Day 9)  "This darn (stronger language) program is jumping all over the place!!  I can't figure out what is going on!"

Week 2)  Sometimes the program just sits there and does absolutely nothing!  H-E-L-P!!!!!

Sound familiar?  Almost anyone who has attempted to design a multi-threaded program for the first time, even with good design knowledge of threading, has probably experienced at least 1 or 2 of these daily bullet points.  I am not insinuating that threading is a bad thing,   I'm just pointing out that in the process of creating threading efficiency in your programs, be very, very careful.   Because unlike a single threaded program, you are handling many processes at the same time, and multiple processes, with multiple dependent variables, can be very tricky to follow. Think of multithreading like you would think of juggling.  Juggling a single ball in your hand (although kind of boring)  is fairly simple.  However, if you are challenged to put two of those balls in the air, the task is a bit more difficult.  3, 4, and 5, balls are progressively more difficult.  As the ball count increases, you have a better and better chance of really dropping the ball.  Juggling a lot of balls at once requires knowledge, skill, and precise timing.  So does multiple threading.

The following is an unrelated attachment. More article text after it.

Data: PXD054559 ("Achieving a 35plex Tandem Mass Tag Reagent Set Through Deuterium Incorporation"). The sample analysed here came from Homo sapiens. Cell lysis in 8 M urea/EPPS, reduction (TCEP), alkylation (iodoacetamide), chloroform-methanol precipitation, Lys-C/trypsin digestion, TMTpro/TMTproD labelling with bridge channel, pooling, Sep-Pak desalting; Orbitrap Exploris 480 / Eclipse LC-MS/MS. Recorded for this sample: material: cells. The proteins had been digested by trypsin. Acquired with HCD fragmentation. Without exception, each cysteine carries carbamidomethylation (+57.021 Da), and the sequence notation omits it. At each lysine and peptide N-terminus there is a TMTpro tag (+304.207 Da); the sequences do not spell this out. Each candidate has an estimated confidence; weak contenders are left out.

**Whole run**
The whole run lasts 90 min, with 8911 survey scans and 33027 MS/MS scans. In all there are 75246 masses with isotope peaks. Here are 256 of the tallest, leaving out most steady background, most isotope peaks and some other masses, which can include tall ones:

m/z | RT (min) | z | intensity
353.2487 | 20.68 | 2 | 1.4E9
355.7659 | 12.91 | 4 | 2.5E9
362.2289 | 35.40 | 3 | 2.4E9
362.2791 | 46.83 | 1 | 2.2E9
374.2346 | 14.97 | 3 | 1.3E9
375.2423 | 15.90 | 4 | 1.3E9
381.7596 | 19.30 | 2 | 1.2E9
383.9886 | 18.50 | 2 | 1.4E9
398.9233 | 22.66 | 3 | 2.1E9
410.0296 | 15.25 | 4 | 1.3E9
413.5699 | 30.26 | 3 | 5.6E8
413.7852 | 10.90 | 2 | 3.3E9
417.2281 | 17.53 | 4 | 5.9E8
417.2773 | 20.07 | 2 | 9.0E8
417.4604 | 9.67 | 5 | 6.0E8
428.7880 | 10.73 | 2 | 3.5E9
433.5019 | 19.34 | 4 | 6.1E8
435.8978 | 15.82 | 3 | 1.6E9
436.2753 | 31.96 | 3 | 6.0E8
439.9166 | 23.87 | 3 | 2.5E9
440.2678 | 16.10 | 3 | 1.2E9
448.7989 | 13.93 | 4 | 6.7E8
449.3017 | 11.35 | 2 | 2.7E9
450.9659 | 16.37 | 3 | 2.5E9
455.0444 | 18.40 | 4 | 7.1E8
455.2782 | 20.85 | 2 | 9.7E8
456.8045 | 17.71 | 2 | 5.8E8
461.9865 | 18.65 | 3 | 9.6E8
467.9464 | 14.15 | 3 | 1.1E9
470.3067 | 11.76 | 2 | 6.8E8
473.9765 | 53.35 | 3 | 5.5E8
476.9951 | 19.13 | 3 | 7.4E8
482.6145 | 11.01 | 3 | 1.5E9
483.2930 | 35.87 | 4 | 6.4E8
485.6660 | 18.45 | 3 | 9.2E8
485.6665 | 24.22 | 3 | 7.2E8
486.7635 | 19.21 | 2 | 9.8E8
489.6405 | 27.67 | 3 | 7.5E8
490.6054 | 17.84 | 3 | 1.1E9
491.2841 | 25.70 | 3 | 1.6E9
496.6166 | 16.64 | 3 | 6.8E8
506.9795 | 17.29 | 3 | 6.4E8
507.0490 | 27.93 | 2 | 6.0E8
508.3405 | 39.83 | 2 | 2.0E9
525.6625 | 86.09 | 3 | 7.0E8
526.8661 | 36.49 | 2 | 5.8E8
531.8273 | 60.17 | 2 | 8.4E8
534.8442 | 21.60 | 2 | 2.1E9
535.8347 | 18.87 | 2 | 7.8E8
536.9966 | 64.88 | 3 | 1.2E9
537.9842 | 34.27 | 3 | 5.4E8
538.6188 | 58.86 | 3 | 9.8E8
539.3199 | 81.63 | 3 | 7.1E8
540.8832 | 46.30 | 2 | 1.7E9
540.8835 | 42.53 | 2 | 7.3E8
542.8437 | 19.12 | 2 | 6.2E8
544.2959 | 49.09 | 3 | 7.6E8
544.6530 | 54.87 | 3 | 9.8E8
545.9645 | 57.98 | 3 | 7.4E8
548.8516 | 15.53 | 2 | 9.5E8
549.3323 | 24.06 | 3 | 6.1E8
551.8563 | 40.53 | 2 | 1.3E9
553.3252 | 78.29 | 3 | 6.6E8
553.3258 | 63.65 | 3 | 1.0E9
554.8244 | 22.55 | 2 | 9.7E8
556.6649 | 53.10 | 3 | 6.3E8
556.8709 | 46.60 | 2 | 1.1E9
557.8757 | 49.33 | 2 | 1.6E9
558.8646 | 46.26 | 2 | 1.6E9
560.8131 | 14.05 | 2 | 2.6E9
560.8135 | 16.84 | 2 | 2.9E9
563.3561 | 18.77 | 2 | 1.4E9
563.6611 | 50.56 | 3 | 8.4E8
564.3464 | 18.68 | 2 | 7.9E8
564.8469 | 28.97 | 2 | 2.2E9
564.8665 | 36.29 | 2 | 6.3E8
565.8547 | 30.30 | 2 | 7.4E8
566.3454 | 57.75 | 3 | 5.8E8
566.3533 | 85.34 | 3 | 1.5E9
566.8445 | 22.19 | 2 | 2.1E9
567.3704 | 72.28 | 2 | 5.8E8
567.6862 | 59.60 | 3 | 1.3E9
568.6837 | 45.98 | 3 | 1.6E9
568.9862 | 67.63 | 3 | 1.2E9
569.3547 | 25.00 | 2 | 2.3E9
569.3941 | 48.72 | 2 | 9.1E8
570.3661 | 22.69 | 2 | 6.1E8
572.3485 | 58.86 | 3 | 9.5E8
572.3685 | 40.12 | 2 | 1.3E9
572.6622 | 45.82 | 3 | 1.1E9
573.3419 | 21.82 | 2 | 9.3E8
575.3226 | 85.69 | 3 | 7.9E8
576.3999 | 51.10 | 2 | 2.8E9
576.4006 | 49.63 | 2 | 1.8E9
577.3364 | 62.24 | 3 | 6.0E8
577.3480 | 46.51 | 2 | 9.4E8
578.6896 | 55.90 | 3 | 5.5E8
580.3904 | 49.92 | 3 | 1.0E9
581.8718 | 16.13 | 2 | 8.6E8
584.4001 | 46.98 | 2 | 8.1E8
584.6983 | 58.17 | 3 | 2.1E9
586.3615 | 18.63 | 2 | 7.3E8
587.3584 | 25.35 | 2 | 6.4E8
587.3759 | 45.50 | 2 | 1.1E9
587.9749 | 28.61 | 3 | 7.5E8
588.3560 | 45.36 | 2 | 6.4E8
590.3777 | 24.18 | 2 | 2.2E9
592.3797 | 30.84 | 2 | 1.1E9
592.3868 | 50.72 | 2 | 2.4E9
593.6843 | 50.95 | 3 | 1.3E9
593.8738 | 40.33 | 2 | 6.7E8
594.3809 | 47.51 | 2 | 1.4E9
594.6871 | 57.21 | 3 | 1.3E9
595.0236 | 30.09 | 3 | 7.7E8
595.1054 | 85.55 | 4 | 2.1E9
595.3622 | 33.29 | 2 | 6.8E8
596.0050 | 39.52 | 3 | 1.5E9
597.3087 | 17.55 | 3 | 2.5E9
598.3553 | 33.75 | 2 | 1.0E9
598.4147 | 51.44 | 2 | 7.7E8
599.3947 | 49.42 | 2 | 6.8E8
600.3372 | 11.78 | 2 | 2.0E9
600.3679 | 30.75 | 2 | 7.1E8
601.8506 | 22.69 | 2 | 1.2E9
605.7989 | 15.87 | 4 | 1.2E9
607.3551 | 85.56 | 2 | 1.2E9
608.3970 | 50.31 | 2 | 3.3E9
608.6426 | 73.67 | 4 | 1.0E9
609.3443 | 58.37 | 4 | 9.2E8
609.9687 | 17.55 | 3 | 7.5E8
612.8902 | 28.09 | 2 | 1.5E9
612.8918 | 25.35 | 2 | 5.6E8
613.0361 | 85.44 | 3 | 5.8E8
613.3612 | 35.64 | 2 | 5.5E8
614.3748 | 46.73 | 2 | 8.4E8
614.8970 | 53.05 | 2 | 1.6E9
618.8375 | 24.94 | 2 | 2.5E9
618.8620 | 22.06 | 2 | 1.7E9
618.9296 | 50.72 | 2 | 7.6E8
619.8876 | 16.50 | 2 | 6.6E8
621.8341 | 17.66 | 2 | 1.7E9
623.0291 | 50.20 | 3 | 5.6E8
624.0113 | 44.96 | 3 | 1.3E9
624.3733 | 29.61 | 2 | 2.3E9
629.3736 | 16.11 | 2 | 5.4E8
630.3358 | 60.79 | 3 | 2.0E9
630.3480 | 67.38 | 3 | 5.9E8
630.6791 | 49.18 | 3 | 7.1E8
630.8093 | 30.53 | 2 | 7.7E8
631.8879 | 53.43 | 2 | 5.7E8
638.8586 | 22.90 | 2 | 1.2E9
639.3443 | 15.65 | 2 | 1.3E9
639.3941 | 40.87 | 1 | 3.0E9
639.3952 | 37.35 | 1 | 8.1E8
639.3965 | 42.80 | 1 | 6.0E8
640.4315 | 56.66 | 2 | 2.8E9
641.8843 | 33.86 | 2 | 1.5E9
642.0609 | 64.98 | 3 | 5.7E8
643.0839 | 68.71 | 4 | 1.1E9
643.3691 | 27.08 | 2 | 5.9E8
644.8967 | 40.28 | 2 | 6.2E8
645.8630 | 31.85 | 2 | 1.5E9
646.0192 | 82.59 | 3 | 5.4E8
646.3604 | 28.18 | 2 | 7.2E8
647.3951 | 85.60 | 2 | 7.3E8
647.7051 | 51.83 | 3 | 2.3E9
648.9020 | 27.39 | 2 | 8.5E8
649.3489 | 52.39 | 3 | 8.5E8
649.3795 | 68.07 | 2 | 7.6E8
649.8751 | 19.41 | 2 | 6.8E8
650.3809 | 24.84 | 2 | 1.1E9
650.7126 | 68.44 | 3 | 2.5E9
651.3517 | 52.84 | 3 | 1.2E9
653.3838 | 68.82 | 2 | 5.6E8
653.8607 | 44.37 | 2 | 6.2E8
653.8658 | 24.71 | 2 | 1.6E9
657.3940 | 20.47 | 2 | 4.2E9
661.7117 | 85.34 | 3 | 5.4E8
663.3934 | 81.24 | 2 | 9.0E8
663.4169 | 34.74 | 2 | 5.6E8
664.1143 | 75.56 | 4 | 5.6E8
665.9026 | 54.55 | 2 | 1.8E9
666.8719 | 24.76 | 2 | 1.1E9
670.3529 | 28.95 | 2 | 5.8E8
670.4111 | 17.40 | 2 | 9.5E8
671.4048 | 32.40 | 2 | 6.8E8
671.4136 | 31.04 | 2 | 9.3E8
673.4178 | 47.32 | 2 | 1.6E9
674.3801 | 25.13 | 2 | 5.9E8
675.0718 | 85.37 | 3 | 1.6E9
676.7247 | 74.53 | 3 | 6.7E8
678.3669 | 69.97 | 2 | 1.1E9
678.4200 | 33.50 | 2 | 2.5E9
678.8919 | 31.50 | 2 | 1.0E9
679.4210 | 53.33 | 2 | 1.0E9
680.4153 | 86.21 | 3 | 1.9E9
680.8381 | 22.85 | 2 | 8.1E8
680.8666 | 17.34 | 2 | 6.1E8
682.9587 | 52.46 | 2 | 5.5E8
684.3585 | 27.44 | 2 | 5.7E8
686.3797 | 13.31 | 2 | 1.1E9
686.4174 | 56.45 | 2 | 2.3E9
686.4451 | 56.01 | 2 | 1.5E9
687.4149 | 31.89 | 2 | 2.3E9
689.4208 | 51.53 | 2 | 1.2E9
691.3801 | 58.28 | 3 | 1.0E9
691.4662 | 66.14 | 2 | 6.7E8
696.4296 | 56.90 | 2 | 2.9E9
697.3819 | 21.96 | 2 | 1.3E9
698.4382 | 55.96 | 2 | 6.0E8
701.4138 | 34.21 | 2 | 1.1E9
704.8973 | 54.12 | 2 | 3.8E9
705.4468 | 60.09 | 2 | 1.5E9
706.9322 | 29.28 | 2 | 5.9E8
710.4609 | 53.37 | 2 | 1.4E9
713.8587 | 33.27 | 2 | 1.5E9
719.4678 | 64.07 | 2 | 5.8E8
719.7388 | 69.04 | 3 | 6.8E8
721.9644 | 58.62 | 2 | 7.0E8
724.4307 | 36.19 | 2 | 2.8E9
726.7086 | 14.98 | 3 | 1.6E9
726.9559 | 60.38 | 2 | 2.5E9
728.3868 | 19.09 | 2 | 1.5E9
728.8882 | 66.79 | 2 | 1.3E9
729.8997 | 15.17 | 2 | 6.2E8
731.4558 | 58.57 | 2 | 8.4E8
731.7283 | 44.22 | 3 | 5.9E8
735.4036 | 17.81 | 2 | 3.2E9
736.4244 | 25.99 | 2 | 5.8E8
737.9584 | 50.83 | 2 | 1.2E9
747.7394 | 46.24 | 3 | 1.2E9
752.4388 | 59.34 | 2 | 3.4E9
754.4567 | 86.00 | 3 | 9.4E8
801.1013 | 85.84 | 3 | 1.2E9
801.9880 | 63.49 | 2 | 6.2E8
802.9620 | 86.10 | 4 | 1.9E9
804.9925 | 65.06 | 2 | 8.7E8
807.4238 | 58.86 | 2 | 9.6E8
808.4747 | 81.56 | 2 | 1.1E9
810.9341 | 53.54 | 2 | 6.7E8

Figure 1 - Multithreading is like juggling processes

Problems with Threading

If every process in your program was mutually exclusive - that is, no process depended in any way upon another, then multiple threading would be very easy and very few problems would occur.  Each process would run along in its own happy course and not bother the other processes.  However, when more than one process needs to read or write the memory used by other processes, problems can occur.  For example let's say there are two processes, process #1 and process #2.  Both processes share variable X.  If thread process #1 writes variable X with the value 5 first and thread process #2 writes variable X with value -3 next, the final value of X is -3.  However if process #2 writes variable X with value -3 first and then process #1 writes variable X with value 5, the final value of  X is 5.  So you see,  if the process that allows you to set X has no knowledge of process #1 or process #2, X can end up with different final values depending upon which thread got to X first.  In a single threaded program, there is no way this could happen, because everything follows in sequence.  In a single threaded program, since no processes are running in parallel,  X is always set by method #1 first, (if it is called first) and then set by method #2.  There are no surprises in a single threaded program, it's just step by step.    With a mulithreaded program, two threads can enter a piece of code at the same time, and wreak havoc on the results.  The problem with threads is that you need some way to control one thread accessing a shared piece of memory while another thread running at the same time is allowed to enter the same code and manipulate the shared data. 

Thread Safety